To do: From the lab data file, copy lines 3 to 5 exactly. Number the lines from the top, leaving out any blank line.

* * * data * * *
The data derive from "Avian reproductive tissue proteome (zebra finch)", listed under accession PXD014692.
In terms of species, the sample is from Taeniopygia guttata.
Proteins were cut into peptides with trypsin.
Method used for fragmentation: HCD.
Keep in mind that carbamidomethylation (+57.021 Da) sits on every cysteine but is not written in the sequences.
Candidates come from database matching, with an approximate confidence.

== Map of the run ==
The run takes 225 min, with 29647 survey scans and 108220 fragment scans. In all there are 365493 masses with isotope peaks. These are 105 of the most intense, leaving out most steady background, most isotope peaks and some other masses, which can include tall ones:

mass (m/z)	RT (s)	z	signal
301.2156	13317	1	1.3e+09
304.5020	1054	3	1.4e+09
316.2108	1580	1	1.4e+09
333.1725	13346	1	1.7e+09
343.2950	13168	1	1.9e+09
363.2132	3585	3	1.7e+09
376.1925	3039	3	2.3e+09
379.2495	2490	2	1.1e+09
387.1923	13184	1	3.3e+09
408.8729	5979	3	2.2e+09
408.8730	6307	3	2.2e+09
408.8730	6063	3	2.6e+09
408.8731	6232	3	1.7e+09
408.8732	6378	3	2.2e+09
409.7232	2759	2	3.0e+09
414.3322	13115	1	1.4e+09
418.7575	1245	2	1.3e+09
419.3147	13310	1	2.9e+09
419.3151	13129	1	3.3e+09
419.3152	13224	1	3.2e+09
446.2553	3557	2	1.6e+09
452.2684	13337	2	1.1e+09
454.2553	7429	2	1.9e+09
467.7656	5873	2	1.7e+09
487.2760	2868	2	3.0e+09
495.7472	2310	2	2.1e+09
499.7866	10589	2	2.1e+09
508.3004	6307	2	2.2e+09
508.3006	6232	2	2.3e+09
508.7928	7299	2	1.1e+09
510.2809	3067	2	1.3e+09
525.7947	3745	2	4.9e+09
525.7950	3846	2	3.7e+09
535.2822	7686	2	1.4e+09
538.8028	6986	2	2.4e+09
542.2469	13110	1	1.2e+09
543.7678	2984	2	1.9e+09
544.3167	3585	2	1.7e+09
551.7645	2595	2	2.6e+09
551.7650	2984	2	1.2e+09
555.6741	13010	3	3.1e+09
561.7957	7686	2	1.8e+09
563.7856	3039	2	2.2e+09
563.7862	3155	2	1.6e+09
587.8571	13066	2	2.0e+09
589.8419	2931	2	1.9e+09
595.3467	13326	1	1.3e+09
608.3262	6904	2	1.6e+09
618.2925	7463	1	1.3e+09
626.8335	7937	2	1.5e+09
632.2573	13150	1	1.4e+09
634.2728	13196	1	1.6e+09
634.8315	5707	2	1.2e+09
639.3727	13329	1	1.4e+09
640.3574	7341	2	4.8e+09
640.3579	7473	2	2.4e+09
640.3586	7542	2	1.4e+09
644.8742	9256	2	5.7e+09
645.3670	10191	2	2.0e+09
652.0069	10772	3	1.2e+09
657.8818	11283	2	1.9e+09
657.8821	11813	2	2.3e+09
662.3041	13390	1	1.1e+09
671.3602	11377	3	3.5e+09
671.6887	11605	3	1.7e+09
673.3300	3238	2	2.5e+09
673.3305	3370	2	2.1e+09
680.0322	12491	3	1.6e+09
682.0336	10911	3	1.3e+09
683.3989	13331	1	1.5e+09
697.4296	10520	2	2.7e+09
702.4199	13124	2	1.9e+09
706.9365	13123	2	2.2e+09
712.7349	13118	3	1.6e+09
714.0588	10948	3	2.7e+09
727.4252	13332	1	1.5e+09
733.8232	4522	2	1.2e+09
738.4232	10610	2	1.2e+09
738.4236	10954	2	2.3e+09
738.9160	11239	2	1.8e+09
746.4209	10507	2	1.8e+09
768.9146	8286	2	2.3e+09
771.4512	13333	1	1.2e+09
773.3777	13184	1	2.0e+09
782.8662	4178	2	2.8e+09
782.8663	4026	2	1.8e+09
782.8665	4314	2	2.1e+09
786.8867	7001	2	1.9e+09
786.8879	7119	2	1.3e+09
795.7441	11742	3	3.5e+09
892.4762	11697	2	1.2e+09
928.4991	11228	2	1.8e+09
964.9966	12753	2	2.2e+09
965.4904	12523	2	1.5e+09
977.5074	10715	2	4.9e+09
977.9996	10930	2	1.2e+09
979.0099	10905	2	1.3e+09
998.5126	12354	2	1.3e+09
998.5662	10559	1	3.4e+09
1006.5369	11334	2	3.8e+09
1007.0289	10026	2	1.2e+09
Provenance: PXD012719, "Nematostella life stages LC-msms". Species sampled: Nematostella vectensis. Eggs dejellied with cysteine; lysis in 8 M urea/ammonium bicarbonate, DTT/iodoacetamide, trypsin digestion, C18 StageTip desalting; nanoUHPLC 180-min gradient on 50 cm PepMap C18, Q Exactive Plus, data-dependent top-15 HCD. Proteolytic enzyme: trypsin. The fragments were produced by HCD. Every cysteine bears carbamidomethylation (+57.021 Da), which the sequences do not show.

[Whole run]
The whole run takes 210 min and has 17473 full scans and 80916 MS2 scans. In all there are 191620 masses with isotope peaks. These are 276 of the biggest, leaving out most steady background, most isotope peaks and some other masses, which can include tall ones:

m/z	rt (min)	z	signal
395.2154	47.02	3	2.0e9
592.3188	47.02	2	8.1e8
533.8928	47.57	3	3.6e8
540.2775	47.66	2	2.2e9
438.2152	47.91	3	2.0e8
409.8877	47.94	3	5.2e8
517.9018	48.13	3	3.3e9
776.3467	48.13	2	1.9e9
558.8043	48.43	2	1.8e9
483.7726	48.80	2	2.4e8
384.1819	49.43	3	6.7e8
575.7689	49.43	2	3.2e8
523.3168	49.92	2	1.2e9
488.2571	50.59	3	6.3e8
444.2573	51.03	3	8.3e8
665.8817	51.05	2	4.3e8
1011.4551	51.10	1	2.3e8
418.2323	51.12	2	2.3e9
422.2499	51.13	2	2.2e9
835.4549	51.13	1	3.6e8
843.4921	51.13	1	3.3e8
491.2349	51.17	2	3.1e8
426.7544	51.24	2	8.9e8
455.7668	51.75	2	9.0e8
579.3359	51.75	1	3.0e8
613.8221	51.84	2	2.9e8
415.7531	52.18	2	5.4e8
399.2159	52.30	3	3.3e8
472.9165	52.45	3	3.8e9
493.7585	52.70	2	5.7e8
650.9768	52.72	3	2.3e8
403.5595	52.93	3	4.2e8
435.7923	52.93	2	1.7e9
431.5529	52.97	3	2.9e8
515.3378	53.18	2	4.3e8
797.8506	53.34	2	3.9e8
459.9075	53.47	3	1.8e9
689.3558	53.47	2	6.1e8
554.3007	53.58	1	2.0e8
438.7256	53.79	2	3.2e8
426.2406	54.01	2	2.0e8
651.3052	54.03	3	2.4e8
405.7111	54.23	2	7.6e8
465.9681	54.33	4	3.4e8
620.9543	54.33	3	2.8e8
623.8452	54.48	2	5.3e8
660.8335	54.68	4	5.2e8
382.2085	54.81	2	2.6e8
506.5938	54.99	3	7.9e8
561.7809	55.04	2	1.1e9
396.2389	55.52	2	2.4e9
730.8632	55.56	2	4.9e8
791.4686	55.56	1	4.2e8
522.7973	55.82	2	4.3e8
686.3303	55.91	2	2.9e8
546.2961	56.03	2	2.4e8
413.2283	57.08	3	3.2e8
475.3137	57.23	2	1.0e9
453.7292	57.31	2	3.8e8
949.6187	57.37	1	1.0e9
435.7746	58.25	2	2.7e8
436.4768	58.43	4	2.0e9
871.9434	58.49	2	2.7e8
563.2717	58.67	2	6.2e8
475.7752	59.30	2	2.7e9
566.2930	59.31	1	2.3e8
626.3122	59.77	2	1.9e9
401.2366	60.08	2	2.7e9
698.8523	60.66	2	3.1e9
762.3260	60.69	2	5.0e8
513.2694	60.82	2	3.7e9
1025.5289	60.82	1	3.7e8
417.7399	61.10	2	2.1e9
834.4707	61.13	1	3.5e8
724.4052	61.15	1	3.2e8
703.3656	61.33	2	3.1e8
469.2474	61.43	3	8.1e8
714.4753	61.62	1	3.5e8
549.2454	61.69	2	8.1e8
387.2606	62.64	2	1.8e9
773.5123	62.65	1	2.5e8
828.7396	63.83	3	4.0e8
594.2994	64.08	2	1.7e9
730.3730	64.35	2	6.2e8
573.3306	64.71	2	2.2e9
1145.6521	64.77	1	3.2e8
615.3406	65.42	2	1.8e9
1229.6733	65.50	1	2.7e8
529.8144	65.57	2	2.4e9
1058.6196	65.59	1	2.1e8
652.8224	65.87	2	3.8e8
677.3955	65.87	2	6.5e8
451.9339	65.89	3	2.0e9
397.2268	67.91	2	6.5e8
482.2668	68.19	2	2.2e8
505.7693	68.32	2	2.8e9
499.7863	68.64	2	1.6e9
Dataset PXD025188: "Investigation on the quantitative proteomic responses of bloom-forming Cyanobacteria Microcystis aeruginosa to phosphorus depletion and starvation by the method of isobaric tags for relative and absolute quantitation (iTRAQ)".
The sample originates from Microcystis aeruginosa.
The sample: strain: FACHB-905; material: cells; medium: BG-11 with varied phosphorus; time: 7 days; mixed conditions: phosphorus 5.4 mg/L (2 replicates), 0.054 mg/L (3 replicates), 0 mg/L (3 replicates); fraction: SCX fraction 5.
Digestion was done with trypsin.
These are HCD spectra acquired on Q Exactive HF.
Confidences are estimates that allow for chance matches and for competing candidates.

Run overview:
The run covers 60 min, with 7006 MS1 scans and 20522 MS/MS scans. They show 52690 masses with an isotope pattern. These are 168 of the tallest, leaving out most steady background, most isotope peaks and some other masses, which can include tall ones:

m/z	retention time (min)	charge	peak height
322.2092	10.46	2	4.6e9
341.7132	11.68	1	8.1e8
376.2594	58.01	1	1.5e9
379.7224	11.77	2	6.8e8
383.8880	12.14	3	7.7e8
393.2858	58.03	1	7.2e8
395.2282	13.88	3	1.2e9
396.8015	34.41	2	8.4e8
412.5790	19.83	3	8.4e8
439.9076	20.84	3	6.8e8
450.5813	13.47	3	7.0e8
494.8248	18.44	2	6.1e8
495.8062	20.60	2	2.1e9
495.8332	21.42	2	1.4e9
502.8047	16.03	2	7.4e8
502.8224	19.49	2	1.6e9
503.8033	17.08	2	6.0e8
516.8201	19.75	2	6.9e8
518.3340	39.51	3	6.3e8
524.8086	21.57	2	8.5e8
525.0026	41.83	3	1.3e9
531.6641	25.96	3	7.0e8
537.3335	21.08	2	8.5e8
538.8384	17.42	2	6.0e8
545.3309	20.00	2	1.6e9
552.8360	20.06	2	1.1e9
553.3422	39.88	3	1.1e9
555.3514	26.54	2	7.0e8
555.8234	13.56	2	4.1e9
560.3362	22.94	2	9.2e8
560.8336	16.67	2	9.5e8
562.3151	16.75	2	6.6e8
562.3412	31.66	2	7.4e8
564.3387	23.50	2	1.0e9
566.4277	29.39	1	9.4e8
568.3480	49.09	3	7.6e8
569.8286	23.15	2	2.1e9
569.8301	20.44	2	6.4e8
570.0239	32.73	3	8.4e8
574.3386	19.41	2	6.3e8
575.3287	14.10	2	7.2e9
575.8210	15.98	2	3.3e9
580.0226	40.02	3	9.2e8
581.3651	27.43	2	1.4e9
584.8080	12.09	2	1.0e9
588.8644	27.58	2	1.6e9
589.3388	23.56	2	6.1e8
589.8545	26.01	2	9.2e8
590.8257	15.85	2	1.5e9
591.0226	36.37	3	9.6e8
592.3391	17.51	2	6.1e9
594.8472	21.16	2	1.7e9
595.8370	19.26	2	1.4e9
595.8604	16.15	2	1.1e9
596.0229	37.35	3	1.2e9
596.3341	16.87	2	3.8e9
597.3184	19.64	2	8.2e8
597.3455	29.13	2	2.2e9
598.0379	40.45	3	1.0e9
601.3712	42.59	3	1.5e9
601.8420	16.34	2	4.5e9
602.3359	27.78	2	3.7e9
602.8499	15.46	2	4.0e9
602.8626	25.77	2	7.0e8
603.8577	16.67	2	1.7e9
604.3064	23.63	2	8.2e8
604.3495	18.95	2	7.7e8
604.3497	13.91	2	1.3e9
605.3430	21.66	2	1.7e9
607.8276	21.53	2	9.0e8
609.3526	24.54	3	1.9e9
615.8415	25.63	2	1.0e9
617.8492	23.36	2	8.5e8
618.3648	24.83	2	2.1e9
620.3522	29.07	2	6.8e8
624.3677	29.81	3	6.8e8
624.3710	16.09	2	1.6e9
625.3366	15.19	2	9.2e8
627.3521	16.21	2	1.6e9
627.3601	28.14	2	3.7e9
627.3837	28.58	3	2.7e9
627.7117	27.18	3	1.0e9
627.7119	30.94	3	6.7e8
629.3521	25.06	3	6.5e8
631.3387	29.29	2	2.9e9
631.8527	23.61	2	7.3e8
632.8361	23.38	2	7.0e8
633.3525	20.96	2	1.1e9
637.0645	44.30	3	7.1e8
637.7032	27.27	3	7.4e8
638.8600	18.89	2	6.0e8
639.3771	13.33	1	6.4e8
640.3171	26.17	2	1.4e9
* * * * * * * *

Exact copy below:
Proteins were cut into peptides with trypsin.
Method used for fragmentation: HCD.
Keep in mind that carbamidomethylation (+57.021 Da) sits on every cysteine but is not written in the sequences.